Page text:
November 15, 2011

Bananas have had a recurring presence at front and center in my life. When I was a baby, Chuckie did his best to see that I would never enjoy eating bananas by continually trying to get them all for himself. When I was a young adult a doctor informed me that I had too much potassium in my system causing a cardiac arrhythmia, and to refrain from eating bananas. Do you think Chuckie knew that and was trying to protect me? Nahhh.

When we were children, Chuckie (always a handful) called a woman that lived across the street from us Mrs. Banana. He never did say why. The woman was a sometime babysitter for us to her misfortune, and Chuckie thought she was interesting. Suffering from an advanced stoop back that may or may not have been osteoporosis, she walked in a fashion that made Chuckie think she was always looking down. He began following her to discover her reasons. After a day of Chuckie matching her step for step from behind, she finally stopped and turned to look at him. A woman of few words, she simply said,


Chuckie said, “Did you find it?”

Mrs. Banana repeated, “What?”

“The thing you are looking for,” he said.

The woman turned around and continued on her way without responding to the rude little boy who insisted on calling her Mrs. Banana.

It was Jenny whose action caused me to learn precisely how long it takes for an unpeeled banana to decay enough, while stuck in the cool and dark water somewhere beyond the first drainage bend of a toilet bowl, before it could finally be effectively plunged and flushed away. Her action also taught me how long I could hold off Grandpa Frank before he learned of a secretly stopped up toilet in the half bath. The time for both is: a tense nine days.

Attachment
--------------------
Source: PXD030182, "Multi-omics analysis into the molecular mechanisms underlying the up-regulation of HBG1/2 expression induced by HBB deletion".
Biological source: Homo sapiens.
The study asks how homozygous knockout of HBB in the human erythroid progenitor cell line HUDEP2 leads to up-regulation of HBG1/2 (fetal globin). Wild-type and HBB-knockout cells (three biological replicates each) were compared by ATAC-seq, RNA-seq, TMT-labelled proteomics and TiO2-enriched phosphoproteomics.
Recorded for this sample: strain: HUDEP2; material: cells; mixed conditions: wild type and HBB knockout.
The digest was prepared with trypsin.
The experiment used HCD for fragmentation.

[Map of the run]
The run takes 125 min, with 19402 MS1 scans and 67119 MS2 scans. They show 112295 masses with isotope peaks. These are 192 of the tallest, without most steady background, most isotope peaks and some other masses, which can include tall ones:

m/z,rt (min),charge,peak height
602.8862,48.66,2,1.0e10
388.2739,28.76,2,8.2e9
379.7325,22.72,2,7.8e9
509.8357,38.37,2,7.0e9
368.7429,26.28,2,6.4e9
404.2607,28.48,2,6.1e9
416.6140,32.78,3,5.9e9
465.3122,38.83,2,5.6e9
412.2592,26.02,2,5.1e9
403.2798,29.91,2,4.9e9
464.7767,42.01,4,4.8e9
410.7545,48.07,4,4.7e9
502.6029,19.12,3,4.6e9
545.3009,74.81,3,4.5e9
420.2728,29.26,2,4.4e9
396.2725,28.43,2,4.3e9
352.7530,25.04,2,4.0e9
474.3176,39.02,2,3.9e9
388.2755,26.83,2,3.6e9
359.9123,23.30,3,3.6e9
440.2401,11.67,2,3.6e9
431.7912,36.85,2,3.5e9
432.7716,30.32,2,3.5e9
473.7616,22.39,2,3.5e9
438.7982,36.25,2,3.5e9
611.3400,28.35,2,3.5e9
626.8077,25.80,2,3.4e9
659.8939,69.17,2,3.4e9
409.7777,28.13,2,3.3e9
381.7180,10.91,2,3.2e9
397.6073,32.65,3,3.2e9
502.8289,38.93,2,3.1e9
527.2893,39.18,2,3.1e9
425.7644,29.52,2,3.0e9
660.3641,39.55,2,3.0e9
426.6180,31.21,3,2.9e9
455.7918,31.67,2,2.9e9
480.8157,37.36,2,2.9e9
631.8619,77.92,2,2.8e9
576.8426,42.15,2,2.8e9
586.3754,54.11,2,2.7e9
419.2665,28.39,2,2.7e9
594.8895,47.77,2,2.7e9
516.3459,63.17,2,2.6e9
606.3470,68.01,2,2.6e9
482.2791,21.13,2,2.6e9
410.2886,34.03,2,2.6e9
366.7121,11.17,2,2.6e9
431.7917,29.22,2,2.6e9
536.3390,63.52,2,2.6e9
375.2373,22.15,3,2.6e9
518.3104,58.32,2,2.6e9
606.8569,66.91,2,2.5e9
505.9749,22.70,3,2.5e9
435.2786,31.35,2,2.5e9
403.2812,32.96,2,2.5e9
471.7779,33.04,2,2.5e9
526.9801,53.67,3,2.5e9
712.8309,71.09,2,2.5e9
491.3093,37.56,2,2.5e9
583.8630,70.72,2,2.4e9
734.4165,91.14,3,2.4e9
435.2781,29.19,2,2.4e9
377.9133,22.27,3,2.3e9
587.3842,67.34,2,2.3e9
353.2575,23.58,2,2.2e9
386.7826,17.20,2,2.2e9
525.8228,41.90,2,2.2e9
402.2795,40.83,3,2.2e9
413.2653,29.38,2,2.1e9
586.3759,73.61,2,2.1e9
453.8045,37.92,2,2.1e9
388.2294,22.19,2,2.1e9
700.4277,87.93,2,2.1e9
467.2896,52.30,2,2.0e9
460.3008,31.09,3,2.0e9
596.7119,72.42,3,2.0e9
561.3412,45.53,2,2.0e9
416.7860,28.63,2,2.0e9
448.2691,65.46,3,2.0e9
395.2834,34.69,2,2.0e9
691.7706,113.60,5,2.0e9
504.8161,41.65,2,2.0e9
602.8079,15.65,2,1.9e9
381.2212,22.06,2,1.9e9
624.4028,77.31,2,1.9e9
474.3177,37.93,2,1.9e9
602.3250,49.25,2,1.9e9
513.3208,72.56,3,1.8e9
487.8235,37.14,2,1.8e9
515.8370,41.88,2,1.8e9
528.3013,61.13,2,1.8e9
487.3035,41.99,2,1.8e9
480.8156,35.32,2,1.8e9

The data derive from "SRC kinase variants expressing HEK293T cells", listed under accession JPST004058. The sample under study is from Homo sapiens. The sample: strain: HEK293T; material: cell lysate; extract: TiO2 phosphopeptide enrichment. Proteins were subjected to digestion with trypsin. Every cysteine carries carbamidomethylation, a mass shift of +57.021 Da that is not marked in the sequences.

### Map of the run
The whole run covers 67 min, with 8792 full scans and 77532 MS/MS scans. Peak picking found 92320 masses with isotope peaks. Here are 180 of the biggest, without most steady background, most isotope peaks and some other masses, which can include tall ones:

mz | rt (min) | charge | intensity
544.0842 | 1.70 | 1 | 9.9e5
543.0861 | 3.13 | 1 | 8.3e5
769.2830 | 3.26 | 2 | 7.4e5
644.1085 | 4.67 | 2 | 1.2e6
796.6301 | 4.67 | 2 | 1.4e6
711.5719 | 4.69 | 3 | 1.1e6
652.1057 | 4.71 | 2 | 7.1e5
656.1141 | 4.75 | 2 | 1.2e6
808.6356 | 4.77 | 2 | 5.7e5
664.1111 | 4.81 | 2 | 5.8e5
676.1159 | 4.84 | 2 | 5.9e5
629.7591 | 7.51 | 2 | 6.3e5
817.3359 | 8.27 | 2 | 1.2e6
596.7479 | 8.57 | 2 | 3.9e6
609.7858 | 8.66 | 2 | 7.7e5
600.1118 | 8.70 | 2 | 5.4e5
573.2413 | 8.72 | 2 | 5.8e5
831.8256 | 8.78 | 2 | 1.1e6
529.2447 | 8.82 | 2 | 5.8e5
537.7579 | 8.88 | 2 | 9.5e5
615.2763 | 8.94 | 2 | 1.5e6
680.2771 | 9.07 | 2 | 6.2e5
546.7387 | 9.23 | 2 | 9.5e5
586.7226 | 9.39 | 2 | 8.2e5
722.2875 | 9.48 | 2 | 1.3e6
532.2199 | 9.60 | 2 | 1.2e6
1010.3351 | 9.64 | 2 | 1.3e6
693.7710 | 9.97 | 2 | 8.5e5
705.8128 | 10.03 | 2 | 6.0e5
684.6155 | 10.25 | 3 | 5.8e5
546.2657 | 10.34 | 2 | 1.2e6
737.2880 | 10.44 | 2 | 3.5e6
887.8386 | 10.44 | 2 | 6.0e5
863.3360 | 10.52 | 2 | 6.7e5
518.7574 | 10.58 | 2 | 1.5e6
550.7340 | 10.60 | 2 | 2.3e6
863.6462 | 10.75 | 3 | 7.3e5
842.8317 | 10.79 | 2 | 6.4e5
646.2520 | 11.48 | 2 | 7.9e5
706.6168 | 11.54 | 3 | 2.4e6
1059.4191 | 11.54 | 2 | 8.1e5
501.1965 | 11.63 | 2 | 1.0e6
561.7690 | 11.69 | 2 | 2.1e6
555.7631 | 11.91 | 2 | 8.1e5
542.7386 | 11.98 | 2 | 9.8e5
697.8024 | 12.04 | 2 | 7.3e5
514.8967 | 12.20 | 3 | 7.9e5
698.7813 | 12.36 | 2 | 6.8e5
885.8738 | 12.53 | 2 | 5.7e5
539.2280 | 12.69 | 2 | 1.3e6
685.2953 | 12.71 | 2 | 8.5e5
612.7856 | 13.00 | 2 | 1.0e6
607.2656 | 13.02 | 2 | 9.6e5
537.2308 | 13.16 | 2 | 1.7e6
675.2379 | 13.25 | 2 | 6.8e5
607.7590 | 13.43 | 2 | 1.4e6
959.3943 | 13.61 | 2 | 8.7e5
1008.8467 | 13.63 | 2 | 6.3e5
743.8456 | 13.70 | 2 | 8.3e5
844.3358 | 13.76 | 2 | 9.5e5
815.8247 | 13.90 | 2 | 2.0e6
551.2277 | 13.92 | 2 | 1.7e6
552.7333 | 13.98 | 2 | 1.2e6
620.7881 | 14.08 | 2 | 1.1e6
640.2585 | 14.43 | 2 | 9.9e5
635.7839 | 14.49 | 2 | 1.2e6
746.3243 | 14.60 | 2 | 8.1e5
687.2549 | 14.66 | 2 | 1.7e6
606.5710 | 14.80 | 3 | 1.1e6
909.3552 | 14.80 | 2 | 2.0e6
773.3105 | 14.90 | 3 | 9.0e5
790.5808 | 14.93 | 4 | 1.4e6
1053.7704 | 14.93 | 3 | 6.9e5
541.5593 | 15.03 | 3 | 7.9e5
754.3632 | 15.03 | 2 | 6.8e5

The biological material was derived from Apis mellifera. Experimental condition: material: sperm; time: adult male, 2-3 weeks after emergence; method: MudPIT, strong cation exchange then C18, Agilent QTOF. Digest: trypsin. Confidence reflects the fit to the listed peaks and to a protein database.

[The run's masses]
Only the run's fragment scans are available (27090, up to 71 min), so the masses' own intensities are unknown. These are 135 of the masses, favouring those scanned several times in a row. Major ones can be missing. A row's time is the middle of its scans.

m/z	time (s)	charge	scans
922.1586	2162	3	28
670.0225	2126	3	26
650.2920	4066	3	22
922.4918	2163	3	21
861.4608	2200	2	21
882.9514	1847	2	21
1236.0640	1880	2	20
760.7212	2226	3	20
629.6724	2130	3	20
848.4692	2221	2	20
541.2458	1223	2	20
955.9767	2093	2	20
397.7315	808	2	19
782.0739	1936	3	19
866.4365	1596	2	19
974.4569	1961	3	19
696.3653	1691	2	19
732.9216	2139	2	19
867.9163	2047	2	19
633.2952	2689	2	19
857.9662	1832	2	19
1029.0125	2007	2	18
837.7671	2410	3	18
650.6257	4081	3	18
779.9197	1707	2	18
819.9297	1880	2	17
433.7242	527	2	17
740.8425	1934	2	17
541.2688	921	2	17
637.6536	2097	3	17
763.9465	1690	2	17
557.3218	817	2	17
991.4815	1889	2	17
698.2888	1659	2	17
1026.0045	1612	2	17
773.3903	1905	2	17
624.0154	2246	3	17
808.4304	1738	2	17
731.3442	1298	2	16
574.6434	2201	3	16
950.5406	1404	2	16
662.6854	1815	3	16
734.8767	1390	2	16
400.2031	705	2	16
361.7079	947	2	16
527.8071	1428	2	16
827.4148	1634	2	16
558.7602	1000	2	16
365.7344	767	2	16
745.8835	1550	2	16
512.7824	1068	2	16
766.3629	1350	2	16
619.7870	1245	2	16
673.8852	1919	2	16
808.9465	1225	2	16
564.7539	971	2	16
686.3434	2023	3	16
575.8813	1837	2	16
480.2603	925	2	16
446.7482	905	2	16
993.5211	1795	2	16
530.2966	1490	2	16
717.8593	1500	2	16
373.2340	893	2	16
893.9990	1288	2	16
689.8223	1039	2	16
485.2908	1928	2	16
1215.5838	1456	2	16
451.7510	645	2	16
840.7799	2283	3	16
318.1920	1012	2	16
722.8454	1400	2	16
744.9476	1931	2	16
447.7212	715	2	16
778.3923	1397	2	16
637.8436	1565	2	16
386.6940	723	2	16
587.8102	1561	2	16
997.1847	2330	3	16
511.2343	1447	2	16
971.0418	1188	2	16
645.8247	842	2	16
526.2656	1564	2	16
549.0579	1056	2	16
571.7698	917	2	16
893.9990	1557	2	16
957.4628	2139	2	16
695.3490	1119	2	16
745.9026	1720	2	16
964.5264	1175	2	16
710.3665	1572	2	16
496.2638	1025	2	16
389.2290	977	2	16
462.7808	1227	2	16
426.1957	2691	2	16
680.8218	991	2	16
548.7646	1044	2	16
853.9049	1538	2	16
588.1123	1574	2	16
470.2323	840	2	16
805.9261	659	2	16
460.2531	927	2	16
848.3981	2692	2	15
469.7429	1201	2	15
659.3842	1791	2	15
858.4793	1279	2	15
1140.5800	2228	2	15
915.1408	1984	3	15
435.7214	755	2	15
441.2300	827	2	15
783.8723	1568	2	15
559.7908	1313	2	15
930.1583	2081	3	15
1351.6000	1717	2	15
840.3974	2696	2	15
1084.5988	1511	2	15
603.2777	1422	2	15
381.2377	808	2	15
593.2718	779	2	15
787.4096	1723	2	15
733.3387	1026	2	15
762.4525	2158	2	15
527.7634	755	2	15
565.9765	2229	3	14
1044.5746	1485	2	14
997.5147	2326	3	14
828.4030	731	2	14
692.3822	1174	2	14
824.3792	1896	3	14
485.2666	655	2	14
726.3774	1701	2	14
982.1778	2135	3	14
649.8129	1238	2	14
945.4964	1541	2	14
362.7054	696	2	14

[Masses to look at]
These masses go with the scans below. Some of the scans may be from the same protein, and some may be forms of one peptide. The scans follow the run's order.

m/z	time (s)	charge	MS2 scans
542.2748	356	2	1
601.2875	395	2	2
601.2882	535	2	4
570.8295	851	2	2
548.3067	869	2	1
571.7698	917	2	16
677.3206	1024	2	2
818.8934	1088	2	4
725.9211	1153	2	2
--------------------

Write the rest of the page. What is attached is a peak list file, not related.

It would have been much easier if I had not been afraid to simply pull the toilet and then yank the banana out as we did when Grandpa Frank bit down on carrots sticking out of his mouth while using the facilities, flushing at the same time that the carrots struck the water. Of course, the carrots were pulled into the vortex and down they went, part of the way, into the same dark and cool water beyond the first bend. But that time, Grandpa Frank was the offender. I didn’t want to get Jenny—or any of us—in trouble, so we decided to wait it out and dump into the toilet anything that might hasten the decay of the banana. It would still flush, slowly, but the banana stayed firmly in place.

There are often no reasons beyond curiosity for the antics of children. When asked why she stuck an unpeeled banana into the toilet, Jenny told me that she wanted to see if it would flush away. She learned that it would not—for nine days, at least.

Something Jenny stuck elsewhere did not take quite as long before it emerged and required a little help. It required a glycerine suppository after a call to the pediatrician, during which, as I tried to tell the doctor where Jenny had put a marble, I lost it in a fit of laughter and it took me a while to get the words from my lips to the doctor’s ear.

When it was all over and there had been a resounding plunk in the toilet, I asked Jenny why, why, why would you put a marble there?

She said, “Joe was doing tricks with marbles in his nose, and blowing them out of his mouth into the bathtub, and I told him, watch this.”

Joe’s “trick” was an illusion. He pretended to put marbles in his nose and blow them out of his mouth. Jenny one-upped him. She didn’t pretend.

It’s no wonder I am nearly bananas.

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